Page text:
SC Is­sues No­tice on PILs Chal­leng­ing Mail Snoop Rules

No­tices to Min­istry of Home Af­fairs; Cen­tre given six weeks to re­spond

The Economic Times - - Pure Politics - Sa­man­waya.Rau­tray @times­

New Delhi: The Supreme Court on Mon­day is­sued no­tices to the Min­istry of Home Af­fairs on a De­cem­ber 20, 2018, gov­ern­ment gazette no­ti­fi­ca­tion au­tho­ris­ing at least10 In­tel­li­gence and in­ves­ti­gat­ing agen­cies and the Delhi po­lice to mon­i­tor, in­ter­cept and de­crypt any in­for­ma­tion gen­er­ated, trans­mit­ted, re­ceived or stored in any com­puter.

The no­ti­fi­ca­tion, is­sued un­der Sec­tion 69 (1) of the In­for­ma­tion Tech­nol­ogy Act, 2000, read with rule 4 of the IT (Pro­ce­dure and Safe­guards for In­ter­cep­tion, Mon­i­tor­ing and De­cryp­tion of In­for­ma­tion) Rules, 2009, was chal­lenged by PIL ac­tivist and lawyer Manohar­lal Sharma and Tri­namool MP Mo­hua Moitra, Shreya Sing­hal and Amit Sahni.

A bench, headed by CJI Ran­jan Go­goi, is­sued no­tices to all of them on Mon­day and posted the case for hear­ing af­ter the no­tices were served and re­sponses were filed –– a process ex­pected to be com­pleted in six weeks. Sharma, in his pe­ti­tion ar­gued that the new rules would al­low the gov­ern­ment to ac­cess any mo­bile or com­puter. These changes would also al­low the gov­ern­ment to seek de-en­cryp­tion of en­crypted mes­sages if needed by or­der­ing the in­ter­me­di­ary to do so or run the risk of fac­ing pros­e­cu­tion. Re­fusal to co­op­er­ate en­tails a seven-year jail term and a fine. Sharma said the pro­posed move was against the right to pri­vacy of cit­i­zens which has since been held to be a fun­da­men­tal right.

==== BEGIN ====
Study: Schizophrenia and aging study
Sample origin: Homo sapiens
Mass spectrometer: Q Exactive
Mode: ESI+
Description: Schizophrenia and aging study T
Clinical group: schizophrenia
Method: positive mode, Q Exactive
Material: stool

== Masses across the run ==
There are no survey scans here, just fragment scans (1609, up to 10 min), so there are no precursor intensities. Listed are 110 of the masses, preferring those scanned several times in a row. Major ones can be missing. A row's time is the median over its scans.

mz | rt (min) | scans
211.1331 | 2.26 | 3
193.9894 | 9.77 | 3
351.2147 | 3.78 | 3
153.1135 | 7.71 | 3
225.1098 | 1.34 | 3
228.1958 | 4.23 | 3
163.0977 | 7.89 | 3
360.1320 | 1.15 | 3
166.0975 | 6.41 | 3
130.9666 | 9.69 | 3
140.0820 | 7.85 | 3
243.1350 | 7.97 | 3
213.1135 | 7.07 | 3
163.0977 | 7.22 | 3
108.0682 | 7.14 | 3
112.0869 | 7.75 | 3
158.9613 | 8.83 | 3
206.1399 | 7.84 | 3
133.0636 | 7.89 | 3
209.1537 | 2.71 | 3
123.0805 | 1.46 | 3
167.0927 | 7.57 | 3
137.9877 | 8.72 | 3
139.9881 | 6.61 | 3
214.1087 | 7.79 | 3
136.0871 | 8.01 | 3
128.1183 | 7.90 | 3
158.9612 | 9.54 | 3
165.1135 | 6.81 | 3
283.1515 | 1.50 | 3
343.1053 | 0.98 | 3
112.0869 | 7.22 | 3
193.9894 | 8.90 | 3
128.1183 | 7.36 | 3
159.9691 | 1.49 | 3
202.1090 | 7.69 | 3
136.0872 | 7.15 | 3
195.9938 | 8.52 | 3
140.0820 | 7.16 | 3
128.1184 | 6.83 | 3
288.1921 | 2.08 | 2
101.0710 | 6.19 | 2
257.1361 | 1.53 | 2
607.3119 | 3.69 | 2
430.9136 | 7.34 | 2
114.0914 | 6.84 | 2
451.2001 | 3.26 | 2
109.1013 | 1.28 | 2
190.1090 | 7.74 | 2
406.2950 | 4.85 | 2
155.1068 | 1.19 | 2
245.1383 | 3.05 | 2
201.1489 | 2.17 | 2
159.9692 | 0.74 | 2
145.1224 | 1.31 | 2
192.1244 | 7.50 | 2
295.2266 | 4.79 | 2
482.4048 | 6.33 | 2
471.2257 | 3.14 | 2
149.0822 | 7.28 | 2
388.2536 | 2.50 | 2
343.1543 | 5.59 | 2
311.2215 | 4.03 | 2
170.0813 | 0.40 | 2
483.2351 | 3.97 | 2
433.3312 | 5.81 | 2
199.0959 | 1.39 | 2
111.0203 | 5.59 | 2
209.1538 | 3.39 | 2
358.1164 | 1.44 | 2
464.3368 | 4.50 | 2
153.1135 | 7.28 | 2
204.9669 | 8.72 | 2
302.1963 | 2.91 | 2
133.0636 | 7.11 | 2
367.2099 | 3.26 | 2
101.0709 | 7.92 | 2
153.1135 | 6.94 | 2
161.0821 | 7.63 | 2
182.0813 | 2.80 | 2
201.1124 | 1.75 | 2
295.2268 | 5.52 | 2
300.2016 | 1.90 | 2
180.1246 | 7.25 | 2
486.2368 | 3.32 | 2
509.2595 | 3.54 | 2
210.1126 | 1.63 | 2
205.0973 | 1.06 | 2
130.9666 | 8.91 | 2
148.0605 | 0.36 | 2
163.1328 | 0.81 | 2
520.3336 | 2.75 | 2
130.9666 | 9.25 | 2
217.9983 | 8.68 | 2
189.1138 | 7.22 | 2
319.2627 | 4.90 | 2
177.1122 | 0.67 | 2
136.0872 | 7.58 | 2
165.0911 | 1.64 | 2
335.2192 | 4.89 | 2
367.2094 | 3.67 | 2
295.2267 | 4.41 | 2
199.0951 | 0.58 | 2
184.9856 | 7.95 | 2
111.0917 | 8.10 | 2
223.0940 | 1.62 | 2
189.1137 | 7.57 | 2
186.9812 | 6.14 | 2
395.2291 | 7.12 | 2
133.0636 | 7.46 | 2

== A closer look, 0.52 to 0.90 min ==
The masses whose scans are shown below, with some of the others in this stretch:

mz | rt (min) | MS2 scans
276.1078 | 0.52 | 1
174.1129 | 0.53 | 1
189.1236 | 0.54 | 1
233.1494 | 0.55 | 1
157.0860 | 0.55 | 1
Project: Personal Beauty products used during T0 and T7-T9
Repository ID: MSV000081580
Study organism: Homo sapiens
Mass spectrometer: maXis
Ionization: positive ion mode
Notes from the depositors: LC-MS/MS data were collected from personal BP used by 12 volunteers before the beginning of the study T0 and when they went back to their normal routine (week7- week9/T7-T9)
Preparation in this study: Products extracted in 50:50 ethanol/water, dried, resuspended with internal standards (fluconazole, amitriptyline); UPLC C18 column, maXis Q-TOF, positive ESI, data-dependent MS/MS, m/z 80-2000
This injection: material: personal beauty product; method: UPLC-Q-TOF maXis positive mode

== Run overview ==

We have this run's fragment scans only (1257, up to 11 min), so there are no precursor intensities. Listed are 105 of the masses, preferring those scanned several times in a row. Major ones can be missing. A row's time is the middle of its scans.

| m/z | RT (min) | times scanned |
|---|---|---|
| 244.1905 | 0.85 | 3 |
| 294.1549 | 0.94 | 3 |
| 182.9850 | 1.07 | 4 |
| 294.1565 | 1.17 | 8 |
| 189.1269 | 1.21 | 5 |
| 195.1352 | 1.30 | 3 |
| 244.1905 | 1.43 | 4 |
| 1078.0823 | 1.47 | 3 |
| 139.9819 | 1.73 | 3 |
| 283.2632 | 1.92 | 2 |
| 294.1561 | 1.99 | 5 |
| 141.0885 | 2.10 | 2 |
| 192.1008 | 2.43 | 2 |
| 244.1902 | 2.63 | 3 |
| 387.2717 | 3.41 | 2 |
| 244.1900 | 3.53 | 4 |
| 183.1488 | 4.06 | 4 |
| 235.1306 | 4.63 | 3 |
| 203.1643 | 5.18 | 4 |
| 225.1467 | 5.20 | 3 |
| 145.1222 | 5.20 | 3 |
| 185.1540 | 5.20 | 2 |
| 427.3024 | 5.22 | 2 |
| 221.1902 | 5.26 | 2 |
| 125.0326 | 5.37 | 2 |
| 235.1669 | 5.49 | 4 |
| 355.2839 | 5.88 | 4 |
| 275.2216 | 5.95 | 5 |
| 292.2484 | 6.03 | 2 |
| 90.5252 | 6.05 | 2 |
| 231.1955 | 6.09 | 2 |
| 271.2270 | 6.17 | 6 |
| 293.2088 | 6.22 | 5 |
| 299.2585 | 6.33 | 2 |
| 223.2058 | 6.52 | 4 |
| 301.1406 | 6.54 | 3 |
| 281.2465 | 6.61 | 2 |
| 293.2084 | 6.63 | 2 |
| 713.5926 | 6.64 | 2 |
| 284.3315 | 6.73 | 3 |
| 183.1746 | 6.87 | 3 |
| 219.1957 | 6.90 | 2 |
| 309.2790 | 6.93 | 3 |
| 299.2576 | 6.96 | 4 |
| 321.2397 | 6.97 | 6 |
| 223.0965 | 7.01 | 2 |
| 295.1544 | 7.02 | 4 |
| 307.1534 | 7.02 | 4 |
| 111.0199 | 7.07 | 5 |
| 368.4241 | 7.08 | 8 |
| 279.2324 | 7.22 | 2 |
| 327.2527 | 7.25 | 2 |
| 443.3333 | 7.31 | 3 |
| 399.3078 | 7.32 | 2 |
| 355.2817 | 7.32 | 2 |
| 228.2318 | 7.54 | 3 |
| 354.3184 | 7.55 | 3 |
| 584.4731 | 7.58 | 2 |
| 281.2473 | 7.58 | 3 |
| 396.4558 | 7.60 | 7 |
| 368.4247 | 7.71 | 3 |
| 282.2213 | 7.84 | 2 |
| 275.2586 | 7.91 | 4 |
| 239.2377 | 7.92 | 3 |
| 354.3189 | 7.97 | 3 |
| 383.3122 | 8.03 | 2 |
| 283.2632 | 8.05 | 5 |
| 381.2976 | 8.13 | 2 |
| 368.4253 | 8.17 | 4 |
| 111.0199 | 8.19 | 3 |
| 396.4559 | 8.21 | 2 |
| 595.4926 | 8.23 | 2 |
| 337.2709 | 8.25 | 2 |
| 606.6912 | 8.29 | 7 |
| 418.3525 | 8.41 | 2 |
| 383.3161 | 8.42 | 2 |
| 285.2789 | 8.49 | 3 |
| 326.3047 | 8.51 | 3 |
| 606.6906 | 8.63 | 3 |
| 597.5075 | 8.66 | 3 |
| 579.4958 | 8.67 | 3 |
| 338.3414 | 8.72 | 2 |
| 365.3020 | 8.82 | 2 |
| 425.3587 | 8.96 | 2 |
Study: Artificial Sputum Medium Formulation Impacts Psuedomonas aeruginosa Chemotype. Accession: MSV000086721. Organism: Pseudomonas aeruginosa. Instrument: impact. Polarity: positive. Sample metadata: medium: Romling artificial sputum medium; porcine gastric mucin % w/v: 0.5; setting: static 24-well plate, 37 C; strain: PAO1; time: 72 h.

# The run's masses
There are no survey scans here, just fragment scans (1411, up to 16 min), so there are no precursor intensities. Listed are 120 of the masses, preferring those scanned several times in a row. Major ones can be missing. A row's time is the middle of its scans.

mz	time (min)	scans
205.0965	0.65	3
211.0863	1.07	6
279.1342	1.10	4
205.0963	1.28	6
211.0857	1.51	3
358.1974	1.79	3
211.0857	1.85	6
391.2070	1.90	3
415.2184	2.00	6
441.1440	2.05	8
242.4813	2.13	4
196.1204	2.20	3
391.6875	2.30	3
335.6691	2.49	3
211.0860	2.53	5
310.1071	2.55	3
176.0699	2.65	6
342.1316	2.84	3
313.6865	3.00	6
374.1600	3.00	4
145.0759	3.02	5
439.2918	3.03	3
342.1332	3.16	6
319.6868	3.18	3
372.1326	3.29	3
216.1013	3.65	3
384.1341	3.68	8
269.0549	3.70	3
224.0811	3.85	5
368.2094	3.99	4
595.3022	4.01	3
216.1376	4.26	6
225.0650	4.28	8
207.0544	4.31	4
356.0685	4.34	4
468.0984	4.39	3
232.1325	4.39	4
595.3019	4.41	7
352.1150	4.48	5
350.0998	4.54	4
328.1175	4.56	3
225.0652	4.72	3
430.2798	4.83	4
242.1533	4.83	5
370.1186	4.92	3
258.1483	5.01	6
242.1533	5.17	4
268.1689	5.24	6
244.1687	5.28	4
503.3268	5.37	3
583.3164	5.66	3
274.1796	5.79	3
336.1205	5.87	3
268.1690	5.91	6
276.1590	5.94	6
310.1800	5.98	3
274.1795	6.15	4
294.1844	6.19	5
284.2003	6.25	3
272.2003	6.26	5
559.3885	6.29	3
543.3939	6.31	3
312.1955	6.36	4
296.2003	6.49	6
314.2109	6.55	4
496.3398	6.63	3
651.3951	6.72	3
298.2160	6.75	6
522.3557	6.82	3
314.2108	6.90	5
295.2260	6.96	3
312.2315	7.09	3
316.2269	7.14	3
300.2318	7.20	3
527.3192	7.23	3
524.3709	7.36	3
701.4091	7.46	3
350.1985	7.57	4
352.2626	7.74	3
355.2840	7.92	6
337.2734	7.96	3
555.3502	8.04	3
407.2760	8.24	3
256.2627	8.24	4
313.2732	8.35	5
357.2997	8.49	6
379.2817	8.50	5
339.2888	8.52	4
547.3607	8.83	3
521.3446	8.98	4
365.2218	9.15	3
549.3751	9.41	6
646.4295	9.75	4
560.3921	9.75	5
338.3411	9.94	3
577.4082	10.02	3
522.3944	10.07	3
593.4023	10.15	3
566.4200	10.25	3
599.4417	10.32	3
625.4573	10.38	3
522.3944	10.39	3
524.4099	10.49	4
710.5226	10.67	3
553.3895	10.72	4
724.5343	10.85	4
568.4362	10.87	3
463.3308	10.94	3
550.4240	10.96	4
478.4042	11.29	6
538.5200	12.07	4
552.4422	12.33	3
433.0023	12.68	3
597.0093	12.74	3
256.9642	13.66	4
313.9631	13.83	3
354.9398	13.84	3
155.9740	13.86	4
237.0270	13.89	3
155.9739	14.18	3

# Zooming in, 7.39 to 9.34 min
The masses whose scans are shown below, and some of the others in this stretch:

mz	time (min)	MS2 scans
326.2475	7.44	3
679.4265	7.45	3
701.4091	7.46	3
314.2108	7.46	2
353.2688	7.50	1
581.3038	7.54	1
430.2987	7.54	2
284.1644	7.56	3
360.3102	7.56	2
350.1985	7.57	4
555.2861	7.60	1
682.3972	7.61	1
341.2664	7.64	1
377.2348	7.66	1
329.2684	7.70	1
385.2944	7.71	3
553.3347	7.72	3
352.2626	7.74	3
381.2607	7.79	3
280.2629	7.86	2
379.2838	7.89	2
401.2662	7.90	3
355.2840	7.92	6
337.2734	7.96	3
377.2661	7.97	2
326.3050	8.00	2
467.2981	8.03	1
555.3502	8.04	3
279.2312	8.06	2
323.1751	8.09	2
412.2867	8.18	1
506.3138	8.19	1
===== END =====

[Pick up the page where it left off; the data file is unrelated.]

The In­ter­net Free­dom Foun­da­tion has also filed a sep­a­rate pe­ti­tion through ad­vo­cate Pra­teek Chad­dha, chal­leng­ing Sec­tion 69 of the Act, the IT Rules, 2009, and the no­ti­fi­ca­tion of Dec 20, 2018. The rules and the Act both im­pact the right to pri­vacy and fail the test of pro­por­tion­al­ity, the Foun­da­tion’s pe­ti­tion said.

Se­nior ad­vo­cate KV Vish­wanathan, who ap­peared for the Foun­da­tion, ar­gued that the new no­ti­fi­ca­tion does not al­low for any ju­di­cial over­sight over the process. This made it il­le­gal.

He ar­gued that some sort of ju­di­cial over­sight was nec­es­sary and the process must be sub­ject to ju­di­cial su­per­vi­sion. The rules have been chal­lenged as sweep­ing. “… with lit­tle or no pos­si­bil­ity of in­di­vid­u­als de­tect­ing and com­plain­ing of le­gal in­jury, it is im­per­a­tive for this court to test the con­sti­tu­tion­al­ity of the sur­veil­lance sys­tem” as “its very ex­is­tence, in the ab­sence of in­de­pen­dent over­sight, im­pacts fun­da­men­tal rights of cit­i­zens.”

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